Despite gaining reasonable accolades from the melodic rock community for their previous releases, in terms of stability, Californian rockers Talon had far from settled beginnings. 2011’s ‘III’ is a third attempt in more ways than one: not only is it their third album, but also begins an association between the band and a third record label. Three record labels for three releases isn’t very good odds. Not only that, but this release also marks the arrival of another new lead vocalist (also their third over the course of three releases). If nothing else, they get full marks for believing in themselves and not throwing in the towel at a time when other bands would have just given up.
On their strongest cuts, Talon is a band which delivers good, fist-pumping 80s rock. One of the album’s best numbers ‘You Don’t Know Me’ pitches Shawn Palata’s reasonably decent vocal against a backing harmony to achieve a result guaranteed to thrill a proportion of retro-rock fans. Its riff, too, is of the simple chugging kind – and it’s often with such musical simplicity Talon excel. Even better is the big sweeping solo, played with a great clarity by Jim Kee. The keyboards are very low in the mix; sometime Takara man Eric Ragno deserves to be heard much more clearly here, even though his contributions are purely for colour. The driving rock of ‘Walk Away’ ups the ante with the choppy riffs providing a decent basis for Pelata’s voice which, too, turns up a notch in an attempt to not be outdone by the general riffage. If you imagine the most melodic end of Yngwie Malmsteen’s work with Mark Boals on the ‘Trilogy’ album crossed with the Heaven’s Edge debut, you’ll get a hint of what this track sounds like. The chorus is relatively strong, but it’s not as strong as the guitar fills. Before too long, it should be obvious to most that Jim Kee is Talon’s real star.
Eric Ragno gets time in the spotlight on the mid-paced ‘When Will I’, a track frontloaded with a pompy keyboard intro. Beyond that, it’s business as usual with meaty mid-paced guitar riffs, of course, but it’s another example of Talon’s strongest side. Pelata is in particularly good voice throughout, the solo is short but of a good standard and there’s also a rare example of bassist Phil Keller being high in the end mix. It’s another solid, more than commendable effort, which is more than can be said for a couple of ballady efforts. ‘Brothers’ offers too much schmaltz and treads the well worn path of a soldier’s tale of loss while remaining musically mediocre and ‘Maybe One Day’ is a predictable “contractual obligation” style acoustic sap. Yes, it could be said that Pelata is in good voice on these numbers, but they’re both blandness personified.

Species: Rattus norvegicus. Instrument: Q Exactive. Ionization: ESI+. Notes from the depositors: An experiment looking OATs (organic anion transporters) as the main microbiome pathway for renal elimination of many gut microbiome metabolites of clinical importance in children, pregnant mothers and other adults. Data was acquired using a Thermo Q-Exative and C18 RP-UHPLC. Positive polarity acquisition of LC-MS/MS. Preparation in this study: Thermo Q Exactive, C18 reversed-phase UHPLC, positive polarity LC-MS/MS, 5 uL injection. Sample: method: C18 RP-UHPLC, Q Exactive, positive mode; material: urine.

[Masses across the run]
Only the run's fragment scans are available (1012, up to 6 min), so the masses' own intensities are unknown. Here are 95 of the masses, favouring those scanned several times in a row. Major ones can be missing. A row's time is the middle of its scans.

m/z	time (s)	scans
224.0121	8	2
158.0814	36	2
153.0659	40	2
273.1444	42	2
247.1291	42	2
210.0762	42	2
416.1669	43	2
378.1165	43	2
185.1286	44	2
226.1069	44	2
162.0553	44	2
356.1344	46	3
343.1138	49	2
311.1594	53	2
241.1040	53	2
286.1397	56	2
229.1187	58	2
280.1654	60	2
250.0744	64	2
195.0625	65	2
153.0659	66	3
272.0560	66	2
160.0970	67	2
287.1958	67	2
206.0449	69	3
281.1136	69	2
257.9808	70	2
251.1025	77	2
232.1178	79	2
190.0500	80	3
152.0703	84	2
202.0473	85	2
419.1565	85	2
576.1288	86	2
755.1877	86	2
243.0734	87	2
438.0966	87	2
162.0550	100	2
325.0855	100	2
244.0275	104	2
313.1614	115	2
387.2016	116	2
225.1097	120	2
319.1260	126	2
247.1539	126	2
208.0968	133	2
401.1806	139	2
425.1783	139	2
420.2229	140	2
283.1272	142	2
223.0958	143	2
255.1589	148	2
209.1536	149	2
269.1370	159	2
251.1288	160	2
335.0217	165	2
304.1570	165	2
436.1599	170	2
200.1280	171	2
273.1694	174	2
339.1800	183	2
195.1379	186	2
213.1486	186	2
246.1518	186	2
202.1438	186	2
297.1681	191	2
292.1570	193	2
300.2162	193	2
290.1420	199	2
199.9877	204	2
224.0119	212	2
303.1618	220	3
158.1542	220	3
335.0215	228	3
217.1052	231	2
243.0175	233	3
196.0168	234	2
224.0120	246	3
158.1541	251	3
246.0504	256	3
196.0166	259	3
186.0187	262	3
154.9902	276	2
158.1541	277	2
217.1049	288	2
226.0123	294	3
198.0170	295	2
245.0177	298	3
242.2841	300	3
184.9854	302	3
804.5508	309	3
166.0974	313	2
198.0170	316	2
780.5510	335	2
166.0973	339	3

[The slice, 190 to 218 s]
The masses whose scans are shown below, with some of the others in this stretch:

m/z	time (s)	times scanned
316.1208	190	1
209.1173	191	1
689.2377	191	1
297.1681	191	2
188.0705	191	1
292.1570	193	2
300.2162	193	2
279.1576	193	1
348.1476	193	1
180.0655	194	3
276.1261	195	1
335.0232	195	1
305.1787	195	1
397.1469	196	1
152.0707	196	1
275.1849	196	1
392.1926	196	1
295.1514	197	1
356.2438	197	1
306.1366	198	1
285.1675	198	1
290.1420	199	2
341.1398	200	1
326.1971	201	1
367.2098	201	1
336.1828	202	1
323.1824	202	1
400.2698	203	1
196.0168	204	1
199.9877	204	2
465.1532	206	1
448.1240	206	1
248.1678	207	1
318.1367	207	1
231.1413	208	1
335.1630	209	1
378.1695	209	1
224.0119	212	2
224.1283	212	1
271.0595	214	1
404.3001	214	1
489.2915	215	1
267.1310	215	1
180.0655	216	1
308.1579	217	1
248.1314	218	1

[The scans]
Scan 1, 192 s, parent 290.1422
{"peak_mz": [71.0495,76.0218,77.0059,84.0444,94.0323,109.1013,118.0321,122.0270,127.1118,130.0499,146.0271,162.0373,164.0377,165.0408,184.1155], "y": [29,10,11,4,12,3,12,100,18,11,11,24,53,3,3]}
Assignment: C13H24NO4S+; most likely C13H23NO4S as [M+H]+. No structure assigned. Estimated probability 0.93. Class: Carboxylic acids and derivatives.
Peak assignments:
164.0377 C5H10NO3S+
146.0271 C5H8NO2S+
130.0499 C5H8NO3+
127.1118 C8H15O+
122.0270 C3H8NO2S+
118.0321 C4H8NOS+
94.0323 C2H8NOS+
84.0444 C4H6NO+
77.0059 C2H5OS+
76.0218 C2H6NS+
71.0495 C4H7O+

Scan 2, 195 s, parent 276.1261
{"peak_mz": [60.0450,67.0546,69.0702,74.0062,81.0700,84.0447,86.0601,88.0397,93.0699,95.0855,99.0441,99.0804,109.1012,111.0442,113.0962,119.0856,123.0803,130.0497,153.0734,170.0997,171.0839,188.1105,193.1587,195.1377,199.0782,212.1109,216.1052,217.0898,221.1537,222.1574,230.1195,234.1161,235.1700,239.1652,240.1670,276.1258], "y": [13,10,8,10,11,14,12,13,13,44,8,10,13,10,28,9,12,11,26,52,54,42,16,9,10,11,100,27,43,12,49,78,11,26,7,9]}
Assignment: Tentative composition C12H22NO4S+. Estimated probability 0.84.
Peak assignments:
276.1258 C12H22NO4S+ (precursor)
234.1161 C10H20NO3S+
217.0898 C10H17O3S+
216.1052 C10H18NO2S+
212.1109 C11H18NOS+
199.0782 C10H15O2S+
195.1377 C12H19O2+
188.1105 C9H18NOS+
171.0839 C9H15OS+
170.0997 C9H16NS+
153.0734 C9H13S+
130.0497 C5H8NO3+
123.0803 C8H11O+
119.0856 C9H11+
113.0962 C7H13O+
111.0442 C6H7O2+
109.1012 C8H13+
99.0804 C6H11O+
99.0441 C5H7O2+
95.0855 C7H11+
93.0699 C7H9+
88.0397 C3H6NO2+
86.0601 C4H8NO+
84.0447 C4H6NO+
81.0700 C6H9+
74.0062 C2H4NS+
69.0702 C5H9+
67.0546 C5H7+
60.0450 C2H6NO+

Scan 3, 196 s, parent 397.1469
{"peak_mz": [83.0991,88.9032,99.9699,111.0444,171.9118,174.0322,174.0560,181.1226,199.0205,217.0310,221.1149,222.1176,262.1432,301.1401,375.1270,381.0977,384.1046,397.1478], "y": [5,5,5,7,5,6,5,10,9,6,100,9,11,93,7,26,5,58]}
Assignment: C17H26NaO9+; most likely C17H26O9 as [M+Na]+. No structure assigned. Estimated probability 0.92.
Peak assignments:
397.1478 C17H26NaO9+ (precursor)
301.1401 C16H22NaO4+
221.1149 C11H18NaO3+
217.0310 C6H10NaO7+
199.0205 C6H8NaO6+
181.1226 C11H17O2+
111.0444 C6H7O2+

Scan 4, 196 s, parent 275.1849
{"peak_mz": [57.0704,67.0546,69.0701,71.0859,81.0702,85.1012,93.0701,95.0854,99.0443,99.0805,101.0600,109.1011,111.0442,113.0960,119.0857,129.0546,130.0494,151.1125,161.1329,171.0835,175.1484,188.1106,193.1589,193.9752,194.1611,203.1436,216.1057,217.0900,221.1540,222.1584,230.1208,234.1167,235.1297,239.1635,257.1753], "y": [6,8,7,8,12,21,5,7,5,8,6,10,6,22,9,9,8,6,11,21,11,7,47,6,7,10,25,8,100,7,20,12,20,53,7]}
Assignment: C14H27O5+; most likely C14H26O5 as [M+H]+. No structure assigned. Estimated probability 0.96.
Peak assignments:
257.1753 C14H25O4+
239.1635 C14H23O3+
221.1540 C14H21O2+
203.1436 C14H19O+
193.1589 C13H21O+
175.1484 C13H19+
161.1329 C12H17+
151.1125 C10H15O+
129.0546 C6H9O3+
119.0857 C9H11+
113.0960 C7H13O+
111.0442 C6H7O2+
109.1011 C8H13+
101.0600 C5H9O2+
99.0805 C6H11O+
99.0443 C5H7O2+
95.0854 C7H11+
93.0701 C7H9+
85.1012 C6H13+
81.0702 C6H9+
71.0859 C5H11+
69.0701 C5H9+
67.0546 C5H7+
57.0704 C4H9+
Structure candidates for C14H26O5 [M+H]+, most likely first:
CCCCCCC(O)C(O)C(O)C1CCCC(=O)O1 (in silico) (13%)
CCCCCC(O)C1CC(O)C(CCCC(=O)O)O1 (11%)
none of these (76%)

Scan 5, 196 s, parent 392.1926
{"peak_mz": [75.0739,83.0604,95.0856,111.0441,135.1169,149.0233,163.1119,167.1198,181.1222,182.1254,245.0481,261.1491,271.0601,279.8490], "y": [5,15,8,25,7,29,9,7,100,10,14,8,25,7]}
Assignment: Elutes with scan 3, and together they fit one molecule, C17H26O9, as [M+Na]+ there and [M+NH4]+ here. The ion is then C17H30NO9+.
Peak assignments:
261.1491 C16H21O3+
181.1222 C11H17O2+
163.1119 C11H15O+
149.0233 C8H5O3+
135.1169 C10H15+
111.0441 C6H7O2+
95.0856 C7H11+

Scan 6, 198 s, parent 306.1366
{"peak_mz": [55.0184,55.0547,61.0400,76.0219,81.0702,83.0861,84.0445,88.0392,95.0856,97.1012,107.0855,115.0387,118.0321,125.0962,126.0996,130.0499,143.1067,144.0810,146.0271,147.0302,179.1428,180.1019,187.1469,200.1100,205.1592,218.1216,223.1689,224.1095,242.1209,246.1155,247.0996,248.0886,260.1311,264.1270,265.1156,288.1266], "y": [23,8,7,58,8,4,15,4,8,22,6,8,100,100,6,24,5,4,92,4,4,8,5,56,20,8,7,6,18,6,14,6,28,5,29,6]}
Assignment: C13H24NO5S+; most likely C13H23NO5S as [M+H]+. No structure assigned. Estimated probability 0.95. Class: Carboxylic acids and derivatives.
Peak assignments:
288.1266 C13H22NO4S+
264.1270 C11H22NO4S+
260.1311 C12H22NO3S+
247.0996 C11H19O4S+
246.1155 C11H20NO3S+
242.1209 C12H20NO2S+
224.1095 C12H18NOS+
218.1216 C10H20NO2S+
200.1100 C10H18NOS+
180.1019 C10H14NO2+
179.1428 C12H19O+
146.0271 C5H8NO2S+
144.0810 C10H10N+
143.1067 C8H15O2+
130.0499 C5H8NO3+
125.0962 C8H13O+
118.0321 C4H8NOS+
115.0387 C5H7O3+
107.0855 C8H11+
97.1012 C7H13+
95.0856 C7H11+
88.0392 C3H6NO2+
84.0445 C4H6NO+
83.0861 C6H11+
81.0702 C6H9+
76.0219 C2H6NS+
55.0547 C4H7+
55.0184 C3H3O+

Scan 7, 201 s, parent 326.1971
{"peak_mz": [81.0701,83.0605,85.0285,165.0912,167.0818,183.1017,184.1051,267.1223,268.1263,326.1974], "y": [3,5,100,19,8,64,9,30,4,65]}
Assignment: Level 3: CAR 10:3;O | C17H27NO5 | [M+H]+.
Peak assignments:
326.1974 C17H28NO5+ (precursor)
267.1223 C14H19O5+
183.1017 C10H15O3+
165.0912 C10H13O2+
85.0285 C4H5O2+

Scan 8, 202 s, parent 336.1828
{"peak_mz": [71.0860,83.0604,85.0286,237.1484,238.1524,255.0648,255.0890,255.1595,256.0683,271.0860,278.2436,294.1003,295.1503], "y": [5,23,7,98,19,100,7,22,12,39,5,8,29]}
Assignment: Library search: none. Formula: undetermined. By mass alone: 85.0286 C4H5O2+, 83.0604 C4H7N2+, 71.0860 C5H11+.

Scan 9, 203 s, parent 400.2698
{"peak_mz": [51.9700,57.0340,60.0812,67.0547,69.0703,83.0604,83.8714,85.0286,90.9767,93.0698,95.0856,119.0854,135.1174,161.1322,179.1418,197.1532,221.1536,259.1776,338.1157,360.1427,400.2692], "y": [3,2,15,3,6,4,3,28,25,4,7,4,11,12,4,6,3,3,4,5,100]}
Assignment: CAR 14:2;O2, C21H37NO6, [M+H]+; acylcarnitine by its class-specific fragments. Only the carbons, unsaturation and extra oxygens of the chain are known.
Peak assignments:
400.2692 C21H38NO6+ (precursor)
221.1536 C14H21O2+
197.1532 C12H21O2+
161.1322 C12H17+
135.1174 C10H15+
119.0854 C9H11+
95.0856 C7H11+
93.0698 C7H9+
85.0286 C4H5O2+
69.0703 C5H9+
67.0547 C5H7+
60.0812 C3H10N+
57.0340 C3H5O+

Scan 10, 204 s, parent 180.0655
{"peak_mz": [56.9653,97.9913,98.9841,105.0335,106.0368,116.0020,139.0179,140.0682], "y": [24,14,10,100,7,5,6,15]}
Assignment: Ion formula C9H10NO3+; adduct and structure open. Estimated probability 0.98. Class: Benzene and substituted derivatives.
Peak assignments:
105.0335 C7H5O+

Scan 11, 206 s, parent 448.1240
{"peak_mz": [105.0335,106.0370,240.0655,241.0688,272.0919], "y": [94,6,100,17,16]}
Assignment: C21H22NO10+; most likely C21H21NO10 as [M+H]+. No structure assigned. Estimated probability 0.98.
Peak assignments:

‘Take You All The Way’ features a lead vocal by special guest Jeff Scott Soto. As any self-respecting melodic rock fan knows, JSS is a legend. Almost everything he’s lent his voice to – at least since his post-Malmsteen days – has been of a superb standard. Sadly, he doesn’t appear in such great voice here, but the material isn’t that great either. Since the song is written in Talon’s style – and possibly in the right key for Pelata – Soto’s performance is a little too waily. It’s nowhere near awful, of course, but he is capable of far better. Jim Kee more than makes up for the song’s weak points by offering at least two fantastic solos. With ‘The Last Time’, you won’t get any great surprises from Talon: the key-changes are text-book, the featured solo is more than suitable for its purpose and the vocal harmonies are quite strong. Despite their best efforts, though, there’s nothing which sticks out here in the long-term. Like a good chunk of the album, it achieves those goals it sets out to achieve, but there’s a sense that Talon’s core audience are made up from those narrow-minded folks who listen to AOR/melodic rock…and enjoy nothing else.
The disc closes with a cover of the Jefferson Starship classic ‘Jane’. Naturally, Pilata is no vocal match for Mickey Thomas, but looking beyond that, it’s a rather fun cover. The riffs are obviously meatier than those ever delivered by any of Starship’s incarnations, while those riffs are topped by a great set of stabbing keys, which obviously are essential if anyone is to cover this tune properly. It manages to bring a tiny amount of Talon’s melodic metal edge to the table without ever being disrespectful to Jefferson’s 1979 hit. And, once again, it’s nice to hear Ragno out front and not buried beneath the guitars.
Overall, Talon volume three is a solid but undemanding record. There are more than reasonable choruses and riffs scattered throughout the album and the band are all more than competent players, particularly guitarist Jim Kee. Talon’s ‘III’ might just have enough charm to attract a reasonable amount of fans with it’s over familiarity. For others, though, that just might not be enough to set Talon apart from the hundreds of other second division melodic rock bands releasing albums via the Escape Music and Frontiers Records stables.